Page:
Mobile phone loophole CLOSED: What drivers need to know
New legislation has closed a loophole in the law, that allowed drivers to avoid prosecution if they were using their mobile phone to take photos, scrolling through playlists or playing games.
Transport Secretary Grant Shapps says the government has tightened up the law to make sure there is a “zero-tolerance approach” when it comes to using phone behind the wheel.
So what’s changed?
The law change has essentially been extended to cover more than simply making phone calls and sending messages, following the evolution of smartphone technology.
It has been done to ensure drivers can be prosecuted for using other features on their hand held device. The changes were brought about after the overturning of a 2019 conviction, in which a man said that because he was not using his phone to “to communicate” there was no offence.
The High Court then criticised the law, and said that it must evolve with technology. The most recent figures show 17 people were killed, and 124 seriously injured in crashes caused by a driver using a mobile phone.
Grant Shapps commented: "I will do everything in my power to keep road users safe, which is why I am taking a zero-tolerance approach to those who decide to risk lives by using their phone behind the wheel.
"I'm ensuring anyone who chooses to break this vital law can face punishment for doing so, and we'll continue our efforts to ensure our roads remain among the safest in the world."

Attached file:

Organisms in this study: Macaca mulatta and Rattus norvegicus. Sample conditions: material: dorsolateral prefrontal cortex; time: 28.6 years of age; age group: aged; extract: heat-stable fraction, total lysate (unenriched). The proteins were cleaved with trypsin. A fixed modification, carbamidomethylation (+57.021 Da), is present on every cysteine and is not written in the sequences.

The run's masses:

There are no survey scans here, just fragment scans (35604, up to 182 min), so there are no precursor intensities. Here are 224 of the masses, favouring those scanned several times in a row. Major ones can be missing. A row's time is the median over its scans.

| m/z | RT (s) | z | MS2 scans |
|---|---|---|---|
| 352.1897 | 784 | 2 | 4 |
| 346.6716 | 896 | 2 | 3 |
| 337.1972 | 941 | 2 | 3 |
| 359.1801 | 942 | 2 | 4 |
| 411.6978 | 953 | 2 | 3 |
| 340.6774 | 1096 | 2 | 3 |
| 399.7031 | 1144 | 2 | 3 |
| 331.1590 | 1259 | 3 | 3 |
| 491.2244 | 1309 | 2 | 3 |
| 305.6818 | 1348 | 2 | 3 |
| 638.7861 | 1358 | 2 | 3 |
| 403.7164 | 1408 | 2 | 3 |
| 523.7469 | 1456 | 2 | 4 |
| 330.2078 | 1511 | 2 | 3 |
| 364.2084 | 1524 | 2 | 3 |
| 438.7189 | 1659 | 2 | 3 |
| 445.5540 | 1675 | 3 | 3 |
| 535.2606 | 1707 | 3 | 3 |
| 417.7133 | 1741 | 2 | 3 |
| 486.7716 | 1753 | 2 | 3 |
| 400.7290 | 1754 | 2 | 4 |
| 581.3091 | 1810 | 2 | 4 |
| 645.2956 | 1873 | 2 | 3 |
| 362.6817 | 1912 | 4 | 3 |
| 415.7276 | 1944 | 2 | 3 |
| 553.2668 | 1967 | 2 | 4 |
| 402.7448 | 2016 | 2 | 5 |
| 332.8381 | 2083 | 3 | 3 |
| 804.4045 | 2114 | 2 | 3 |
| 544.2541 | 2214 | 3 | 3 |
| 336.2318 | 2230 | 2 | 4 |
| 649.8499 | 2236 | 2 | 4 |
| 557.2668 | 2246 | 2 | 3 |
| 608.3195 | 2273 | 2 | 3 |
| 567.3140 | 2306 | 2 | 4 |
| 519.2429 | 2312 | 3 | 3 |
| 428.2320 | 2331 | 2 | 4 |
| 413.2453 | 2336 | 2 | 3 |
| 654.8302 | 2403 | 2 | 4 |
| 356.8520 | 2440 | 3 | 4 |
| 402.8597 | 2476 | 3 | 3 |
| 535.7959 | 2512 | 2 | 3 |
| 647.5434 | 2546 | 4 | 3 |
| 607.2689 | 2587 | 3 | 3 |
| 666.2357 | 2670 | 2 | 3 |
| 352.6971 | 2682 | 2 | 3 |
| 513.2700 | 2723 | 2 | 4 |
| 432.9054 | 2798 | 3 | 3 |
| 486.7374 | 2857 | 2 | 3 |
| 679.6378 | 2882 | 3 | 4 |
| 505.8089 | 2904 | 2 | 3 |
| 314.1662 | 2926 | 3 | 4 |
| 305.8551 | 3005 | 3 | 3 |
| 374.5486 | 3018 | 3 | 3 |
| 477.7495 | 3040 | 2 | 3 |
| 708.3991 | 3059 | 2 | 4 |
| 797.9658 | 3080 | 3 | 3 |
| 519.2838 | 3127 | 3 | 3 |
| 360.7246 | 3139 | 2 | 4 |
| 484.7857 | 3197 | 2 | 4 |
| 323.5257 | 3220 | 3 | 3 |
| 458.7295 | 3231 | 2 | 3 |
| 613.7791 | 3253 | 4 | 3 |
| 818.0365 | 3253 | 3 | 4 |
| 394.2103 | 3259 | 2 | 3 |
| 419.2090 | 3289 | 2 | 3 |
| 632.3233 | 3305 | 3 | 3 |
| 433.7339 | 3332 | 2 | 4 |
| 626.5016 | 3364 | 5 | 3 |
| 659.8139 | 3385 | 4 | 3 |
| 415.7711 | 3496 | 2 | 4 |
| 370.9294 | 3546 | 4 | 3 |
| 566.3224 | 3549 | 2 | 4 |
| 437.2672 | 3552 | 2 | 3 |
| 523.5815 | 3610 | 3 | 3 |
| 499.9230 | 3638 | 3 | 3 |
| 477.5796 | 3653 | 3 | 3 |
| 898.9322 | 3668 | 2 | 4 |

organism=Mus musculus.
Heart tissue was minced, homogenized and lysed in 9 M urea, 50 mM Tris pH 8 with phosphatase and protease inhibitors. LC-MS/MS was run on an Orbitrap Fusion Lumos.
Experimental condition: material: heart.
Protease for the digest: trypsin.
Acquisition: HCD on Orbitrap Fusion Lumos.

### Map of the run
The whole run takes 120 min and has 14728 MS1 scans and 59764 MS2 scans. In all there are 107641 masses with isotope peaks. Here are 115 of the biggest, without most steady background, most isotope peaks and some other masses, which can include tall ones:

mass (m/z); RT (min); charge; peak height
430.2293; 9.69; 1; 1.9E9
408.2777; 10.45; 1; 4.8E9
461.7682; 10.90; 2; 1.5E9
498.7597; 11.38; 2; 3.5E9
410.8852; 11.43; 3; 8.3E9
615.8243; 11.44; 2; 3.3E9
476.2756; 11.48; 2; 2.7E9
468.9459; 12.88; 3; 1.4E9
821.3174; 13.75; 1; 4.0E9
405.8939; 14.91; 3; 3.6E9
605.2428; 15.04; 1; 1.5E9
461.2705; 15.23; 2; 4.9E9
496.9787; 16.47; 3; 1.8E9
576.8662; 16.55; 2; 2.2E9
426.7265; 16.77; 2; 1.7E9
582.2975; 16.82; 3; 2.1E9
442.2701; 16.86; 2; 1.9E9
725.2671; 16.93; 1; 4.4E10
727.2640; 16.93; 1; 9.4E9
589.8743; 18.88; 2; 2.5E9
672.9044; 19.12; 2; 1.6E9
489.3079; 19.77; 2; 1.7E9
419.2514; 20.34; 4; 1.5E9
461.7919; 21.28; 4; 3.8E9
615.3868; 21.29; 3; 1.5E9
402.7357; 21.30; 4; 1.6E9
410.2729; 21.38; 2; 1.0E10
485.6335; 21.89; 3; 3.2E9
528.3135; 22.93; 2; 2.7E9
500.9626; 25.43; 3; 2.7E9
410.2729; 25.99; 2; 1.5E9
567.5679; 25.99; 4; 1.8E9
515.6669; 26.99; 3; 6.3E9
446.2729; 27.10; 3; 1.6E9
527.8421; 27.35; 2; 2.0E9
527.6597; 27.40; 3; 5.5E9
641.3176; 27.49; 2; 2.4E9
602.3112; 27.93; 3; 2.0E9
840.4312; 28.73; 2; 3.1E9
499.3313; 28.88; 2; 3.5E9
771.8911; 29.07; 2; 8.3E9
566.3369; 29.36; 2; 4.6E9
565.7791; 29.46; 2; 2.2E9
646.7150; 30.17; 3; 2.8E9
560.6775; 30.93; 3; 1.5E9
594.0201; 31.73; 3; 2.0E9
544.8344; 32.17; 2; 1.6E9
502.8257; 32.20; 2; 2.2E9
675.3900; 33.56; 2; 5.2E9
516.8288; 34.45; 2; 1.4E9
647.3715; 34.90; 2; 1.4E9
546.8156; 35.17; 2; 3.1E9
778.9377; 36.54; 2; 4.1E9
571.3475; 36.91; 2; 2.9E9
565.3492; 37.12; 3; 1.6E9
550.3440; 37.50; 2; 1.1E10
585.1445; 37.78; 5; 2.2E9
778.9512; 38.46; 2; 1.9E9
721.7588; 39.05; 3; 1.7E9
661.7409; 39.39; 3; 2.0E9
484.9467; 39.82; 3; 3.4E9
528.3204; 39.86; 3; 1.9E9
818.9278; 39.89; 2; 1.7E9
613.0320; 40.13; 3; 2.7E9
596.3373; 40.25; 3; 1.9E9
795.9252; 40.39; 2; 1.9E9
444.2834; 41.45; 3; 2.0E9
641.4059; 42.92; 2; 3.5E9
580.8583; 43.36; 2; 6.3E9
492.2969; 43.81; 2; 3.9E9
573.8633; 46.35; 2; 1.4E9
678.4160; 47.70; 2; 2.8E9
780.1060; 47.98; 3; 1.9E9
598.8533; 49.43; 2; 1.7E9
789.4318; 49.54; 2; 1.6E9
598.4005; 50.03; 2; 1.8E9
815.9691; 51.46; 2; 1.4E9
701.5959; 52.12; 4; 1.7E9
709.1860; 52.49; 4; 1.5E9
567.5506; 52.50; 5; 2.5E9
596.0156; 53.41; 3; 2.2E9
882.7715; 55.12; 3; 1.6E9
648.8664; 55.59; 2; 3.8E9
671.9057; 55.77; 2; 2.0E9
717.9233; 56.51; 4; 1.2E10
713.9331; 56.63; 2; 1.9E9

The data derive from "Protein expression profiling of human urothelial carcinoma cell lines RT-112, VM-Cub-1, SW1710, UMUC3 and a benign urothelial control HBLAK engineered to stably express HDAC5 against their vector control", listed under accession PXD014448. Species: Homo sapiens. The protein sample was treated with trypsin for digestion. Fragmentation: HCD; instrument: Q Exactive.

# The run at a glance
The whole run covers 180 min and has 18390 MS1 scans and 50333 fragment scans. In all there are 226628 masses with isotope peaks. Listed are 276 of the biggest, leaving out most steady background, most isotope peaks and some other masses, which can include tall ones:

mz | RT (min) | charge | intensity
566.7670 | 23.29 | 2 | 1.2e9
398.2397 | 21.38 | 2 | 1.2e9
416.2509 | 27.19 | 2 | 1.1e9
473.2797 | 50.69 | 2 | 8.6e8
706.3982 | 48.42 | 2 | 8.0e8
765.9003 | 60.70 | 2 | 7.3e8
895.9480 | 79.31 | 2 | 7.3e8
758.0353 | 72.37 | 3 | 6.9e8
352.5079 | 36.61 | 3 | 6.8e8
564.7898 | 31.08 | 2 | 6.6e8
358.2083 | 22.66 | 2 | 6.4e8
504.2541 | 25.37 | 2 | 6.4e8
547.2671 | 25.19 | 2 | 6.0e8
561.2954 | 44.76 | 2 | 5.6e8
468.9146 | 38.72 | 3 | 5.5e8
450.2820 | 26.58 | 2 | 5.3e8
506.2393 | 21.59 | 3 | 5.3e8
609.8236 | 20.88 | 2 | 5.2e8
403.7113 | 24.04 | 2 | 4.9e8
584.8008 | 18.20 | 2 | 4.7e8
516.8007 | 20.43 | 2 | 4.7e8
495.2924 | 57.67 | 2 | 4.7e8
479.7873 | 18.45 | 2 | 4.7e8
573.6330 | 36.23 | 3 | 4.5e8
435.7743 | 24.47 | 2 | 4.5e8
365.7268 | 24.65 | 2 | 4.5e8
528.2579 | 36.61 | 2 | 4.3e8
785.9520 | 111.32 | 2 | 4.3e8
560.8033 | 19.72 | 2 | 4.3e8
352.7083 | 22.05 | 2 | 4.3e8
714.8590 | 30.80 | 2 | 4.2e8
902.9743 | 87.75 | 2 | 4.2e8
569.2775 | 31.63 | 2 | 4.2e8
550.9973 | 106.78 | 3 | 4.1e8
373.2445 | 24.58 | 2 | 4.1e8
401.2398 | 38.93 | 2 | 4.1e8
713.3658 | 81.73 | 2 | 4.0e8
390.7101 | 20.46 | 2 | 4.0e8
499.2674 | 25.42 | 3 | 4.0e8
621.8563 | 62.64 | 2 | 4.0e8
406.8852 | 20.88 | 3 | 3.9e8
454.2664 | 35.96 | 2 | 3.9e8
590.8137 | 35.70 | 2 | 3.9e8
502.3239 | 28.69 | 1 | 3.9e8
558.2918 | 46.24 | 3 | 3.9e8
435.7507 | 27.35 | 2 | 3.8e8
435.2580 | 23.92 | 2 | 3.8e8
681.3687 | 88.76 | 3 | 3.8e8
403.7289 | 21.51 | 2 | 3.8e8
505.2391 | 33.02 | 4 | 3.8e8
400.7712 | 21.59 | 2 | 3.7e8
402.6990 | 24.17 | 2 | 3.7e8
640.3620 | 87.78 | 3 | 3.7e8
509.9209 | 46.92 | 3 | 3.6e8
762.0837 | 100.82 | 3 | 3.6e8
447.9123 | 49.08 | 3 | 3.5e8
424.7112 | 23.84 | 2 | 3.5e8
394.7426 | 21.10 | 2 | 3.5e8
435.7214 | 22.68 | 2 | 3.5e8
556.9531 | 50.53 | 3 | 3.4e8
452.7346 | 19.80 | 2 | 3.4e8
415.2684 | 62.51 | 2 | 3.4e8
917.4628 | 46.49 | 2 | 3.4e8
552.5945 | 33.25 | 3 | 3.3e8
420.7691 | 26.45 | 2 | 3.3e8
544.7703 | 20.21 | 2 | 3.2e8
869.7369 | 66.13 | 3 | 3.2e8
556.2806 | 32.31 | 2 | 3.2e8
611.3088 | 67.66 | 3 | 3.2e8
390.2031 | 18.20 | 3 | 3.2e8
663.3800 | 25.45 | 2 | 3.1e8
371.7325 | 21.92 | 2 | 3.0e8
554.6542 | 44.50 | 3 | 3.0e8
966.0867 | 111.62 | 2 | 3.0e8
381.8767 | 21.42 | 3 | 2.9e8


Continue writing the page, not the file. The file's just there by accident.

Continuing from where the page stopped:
The latest rules
Here are the key takeaway points for drivers:
- Using a hand-held mobile phone, satnav or smart device while driving is illegal
- You must ensure your device is hands-free before you set off
- The law still applies whether you’re stopped in traffic, or queuing at lights
- Scrolling your phone in a handheld cradle still leaves drivers open to prosecution for carless driving
- Six penalty points and a £200 fine is the most likely outcome to those who are cause
Don’t forget the drive-thru … is still driving
What about using contactless payment methods at a drive thru? Well, the law says that while using a phone behind the wheel is illegal, you can still use your phone to pay for goods – providing the vehicle is stationary, and the goods/services are for immediate collection.
But as for queuing in the drive-thru itself – that’s a grey area. Technically, unless your handbrake is applied and your engine is off, you could still be prosecuted for using your phone as you queue – worth a thought the next time you’re doing the McDonald’s run.
The latest data suggests that 81% of the public support the latest changes to the law. AA president Edmund King said that using a phone behind the wheel needs to be “as socially unacceptable as drink driving.